Very interesting stuff -- if I do say so myself. And I do. My thoughts are wandering. Here was my original point when I started (for heaven's sake Jenny! sheesh):

Things change everyday. Research and funding and blah blah blah changes how we all see things. But it's also WHO we interact with that changes us. When I saw Cerebral Palsy on Samantha's paper, I was so worried. But you know, it doesn't change who she is. She's still my little Sammy and she's adorable and kind and I could just tickle her all day long to hear that laugh. But, knowing she has cerebral palsy -- and microcephaly and epilepsy -- and knowing kinda what that means has deepened my love and respect for her a little. She's one tough cookie. I feel gratitude to have her in our home. And I have such gratitude for those other families that help me feel like we're not so alone in this journey.

So, for all you CP fighters and heroes out there...this month is for you.  I give you all my love and respect.

Tuesday, March 1, 2011

Choosing to Act

How do we respond when someone asks us questions about our kids? Or, how do we respond when someone says something hurtful about our kids? How do we talk to others about our kids and their special needs?

Recently I had an interesting experience. Now I can call it interesting, though at the time it was a mix between hurtful and...well...educational. I was stopping by a friend's home quickly to pick up my phone...yes, it had fallen out of my pocket and for some time I was quite panicked -- not because I couldn't find it, but that Marcus would have even more ammunition to support his claim that I'm always losing my phone! Samantha and Callie were both in the car. My friend's little boy (we'll call him Son) was outside playing with a neighbor friend (we'll call him Boy). Since I was just going to run to the door, I left the girls in their carseats.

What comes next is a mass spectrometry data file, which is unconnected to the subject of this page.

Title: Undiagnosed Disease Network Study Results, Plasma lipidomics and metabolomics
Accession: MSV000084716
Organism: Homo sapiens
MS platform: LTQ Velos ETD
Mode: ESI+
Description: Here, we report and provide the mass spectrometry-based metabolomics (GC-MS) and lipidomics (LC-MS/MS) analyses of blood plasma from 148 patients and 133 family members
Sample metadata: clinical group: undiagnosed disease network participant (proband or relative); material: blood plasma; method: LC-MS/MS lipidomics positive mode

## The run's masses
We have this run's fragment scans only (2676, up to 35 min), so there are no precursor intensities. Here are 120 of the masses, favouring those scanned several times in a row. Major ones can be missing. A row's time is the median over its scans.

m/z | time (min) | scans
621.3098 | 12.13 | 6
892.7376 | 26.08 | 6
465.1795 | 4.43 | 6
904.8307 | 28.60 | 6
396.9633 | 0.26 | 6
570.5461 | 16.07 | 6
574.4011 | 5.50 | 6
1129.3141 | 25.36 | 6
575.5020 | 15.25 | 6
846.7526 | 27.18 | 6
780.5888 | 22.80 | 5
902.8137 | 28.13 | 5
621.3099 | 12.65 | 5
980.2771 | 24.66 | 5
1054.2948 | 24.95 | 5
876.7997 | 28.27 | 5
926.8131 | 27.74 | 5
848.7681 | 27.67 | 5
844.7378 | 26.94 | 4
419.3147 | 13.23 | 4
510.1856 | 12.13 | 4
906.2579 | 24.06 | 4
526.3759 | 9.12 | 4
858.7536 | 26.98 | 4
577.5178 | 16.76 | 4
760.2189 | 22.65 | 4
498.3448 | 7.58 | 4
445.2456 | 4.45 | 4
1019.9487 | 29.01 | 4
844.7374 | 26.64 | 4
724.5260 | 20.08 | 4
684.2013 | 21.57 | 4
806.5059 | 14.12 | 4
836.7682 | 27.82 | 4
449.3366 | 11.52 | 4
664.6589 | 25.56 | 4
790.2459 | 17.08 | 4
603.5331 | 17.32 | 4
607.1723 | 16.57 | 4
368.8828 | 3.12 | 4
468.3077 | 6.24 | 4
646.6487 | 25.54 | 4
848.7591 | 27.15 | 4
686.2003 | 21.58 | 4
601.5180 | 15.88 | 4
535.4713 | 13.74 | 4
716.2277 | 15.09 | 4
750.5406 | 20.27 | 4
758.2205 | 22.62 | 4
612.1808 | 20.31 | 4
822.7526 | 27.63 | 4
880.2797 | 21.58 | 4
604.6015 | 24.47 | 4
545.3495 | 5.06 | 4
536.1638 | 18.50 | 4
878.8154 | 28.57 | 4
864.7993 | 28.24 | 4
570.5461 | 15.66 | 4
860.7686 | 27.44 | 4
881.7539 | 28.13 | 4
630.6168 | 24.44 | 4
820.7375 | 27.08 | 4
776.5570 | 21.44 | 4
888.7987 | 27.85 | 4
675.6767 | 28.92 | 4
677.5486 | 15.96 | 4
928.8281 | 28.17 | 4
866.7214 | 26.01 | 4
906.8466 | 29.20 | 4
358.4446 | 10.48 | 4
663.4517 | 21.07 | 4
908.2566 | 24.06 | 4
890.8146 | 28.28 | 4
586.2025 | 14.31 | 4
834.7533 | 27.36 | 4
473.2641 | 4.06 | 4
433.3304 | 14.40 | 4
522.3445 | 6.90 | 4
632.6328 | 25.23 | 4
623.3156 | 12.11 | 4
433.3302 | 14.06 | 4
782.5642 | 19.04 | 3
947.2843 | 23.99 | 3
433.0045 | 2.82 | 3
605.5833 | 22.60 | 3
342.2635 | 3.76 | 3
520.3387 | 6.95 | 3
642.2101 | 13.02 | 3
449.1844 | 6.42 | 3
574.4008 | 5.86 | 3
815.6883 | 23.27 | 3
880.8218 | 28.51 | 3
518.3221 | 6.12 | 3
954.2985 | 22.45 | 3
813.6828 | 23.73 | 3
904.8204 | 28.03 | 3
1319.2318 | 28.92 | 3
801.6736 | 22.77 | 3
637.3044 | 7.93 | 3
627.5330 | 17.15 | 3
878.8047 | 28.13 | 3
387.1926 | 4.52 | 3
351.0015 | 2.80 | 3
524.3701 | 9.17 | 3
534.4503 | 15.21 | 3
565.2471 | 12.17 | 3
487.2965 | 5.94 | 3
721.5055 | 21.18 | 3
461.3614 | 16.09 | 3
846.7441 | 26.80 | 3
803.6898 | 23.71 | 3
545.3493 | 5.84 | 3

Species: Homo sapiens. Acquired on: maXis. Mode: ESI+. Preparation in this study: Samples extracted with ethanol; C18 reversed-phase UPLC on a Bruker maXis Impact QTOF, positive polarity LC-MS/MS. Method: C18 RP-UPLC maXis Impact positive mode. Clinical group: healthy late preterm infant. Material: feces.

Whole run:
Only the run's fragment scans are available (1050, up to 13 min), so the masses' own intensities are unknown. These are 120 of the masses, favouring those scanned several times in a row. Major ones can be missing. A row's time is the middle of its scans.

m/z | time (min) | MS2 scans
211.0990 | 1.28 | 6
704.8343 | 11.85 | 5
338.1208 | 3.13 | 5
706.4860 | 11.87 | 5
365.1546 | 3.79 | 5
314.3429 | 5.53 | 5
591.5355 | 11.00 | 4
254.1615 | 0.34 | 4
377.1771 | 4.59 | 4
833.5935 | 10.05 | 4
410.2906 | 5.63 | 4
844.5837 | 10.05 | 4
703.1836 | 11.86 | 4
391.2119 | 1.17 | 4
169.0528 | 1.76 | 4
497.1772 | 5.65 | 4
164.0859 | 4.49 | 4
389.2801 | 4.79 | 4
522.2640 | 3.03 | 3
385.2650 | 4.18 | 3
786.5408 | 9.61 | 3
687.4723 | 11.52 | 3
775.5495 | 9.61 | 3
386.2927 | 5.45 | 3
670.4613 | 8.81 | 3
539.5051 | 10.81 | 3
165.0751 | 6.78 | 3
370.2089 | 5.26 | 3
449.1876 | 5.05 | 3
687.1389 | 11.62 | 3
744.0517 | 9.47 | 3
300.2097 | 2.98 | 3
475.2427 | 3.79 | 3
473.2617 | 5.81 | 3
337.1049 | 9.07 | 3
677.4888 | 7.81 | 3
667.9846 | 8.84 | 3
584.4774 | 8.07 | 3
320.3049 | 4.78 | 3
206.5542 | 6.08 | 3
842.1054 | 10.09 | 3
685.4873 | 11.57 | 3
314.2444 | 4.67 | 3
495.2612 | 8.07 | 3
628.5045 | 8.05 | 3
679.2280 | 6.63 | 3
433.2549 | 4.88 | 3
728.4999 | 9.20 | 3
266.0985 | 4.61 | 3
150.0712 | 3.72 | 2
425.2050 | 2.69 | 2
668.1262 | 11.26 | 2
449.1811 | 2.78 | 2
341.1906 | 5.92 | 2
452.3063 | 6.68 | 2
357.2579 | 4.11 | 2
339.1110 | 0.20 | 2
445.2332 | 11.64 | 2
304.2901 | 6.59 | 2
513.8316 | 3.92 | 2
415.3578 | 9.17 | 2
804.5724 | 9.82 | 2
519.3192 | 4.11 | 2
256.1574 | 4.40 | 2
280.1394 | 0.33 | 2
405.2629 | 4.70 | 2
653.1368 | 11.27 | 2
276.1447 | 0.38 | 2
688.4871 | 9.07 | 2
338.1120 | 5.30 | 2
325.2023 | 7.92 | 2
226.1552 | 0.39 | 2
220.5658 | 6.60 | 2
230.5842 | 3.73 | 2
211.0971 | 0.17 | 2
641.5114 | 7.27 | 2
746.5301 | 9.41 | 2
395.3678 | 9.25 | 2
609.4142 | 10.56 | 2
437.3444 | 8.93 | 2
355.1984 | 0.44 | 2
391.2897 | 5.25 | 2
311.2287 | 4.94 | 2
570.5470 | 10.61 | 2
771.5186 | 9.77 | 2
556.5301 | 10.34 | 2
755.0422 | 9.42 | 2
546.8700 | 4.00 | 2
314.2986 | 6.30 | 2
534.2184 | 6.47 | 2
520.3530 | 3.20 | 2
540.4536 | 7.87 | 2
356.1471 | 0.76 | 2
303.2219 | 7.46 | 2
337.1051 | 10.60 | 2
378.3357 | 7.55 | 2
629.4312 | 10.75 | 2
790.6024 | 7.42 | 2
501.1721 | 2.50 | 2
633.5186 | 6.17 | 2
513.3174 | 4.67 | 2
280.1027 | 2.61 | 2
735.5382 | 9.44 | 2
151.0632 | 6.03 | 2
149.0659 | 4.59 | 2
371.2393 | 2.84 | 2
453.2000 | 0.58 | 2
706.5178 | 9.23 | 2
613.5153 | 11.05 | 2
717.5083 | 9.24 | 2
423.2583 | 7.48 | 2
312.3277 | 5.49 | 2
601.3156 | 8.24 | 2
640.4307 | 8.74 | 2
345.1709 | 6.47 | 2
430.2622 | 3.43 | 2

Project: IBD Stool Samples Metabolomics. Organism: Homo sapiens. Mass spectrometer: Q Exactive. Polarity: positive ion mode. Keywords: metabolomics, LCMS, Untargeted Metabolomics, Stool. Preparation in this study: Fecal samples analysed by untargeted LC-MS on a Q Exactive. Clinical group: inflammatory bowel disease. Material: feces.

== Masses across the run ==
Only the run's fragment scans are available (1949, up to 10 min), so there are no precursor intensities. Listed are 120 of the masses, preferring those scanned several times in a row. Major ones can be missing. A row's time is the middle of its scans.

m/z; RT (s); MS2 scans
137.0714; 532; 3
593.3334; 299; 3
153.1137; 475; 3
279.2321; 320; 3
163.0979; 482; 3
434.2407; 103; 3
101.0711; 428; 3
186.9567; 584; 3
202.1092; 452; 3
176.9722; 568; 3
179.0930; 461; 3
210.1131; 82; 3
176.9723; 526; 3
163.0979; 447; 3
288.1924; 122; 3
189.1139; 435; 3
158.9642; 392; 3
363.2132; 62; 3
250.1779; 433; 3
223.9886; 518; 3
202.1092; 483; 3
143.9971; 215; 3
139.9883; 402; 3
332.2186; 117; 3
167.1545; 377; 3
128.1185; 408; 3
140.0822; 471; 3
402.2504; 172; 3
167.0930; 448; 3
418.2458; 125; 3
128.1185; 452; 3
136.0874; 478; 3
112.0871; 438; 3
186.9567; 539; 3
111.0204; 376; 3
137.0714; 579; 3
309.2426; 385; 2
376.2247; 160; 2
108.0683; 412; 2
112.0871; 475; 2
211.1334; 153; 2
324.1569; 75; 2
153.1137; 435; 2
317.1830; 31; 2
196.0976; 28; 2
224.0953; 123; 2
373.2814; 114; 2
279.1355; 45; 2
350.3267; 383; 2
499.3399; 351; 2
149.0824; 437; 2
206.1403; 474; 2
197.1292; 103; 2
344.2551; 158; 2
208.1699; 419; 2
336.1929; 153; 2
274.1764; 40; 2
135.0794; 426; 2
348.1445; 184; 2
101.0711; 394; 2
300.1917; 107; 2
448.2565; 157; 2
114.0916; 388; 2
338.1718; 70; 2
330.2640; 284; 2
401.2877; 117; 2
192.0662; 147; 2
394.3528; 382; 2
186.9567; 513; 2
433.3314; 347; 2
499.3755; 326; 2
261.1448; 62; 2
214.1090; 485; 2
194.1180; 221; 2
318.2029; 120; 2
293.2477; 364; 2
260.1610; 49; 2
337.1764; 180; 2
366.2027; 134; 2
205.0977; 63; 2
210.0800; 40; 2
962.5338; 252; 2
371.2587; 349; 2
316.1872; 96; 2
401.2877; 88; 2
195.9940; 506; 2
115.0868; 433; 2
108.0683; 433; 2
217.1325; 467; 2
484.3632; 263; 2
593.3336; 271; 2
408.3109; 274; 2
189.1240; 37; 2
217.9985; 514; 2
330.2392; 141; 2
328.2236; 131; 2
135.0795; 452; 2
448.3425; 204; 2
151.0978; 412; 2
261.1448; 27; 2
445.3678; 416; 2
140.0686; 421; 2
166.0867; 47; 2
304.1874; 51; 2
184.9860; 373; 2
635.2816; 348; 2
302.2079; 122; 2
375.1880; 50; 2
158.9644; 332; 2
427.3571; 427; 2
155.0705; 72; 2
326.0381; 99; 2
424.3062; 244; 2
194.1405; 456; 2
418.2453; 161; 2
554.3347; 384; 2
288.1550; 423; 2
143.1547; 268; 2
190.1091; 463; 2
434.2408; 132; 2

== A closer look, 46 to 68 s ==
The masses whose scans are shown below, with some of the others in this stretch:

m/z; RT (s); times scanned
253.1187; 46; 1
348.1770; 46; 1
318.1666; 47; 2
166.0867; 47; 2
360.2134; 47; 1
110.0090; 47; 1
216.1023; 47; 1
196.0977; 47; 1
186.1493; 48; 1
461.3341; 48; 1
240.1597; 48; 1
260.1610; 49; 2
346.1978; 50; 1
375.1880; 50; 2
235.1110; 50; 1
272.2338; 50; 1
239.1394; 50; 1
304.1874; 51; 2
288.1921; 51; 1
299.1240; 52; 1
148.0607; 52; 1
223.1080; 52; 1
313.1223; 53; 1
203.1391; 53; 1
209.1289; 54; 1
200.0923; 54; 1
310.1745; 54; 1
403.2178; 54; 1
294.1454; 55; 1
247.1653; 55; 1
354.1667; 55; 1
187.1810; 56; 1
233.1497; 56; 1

The two boys approached the car as I was getting out. They were looking through the minivan's slightly tinted windows at the girls. Son said to Boy, "Her head is really really small. It's so tiny. She's a freak." Did I hear that correctly? He's such a good little kid, I'm sure he didn't just call my daughter -- who has obvious special needs -- a "freak." I mean, he knows her afterall. His mom visit teaches me...they are in church together. No, I didn't hear that correctly.

"Yeah, I know. She's a freak."

Hmmm. Guess that confirms it. I wasn't quite sure what to do in the moment. I was hurt and sad and really angry. But what is the right way to deal with something like this? I was almost up to the door when I heard him confirm what I had thought he said...and my knee-jerk reaction was to defend her. So, I said, "Hey guys, she's not a freak." But they were already riding their bikes up and down the sidewalk again. It was so fast. It happened so. fast. Was my opportunity gone? Yes. So, I decided to create the opportunity again.

I got my phone from my friend and headed back to my car. The boys were close by again and so I said, "Hey guys, Samantha and Callie want to say HI to you." I opened the car door so they could see both of the girls...but then another friend came up along the sidewalk and started talking to me. My opportunity vanished, again.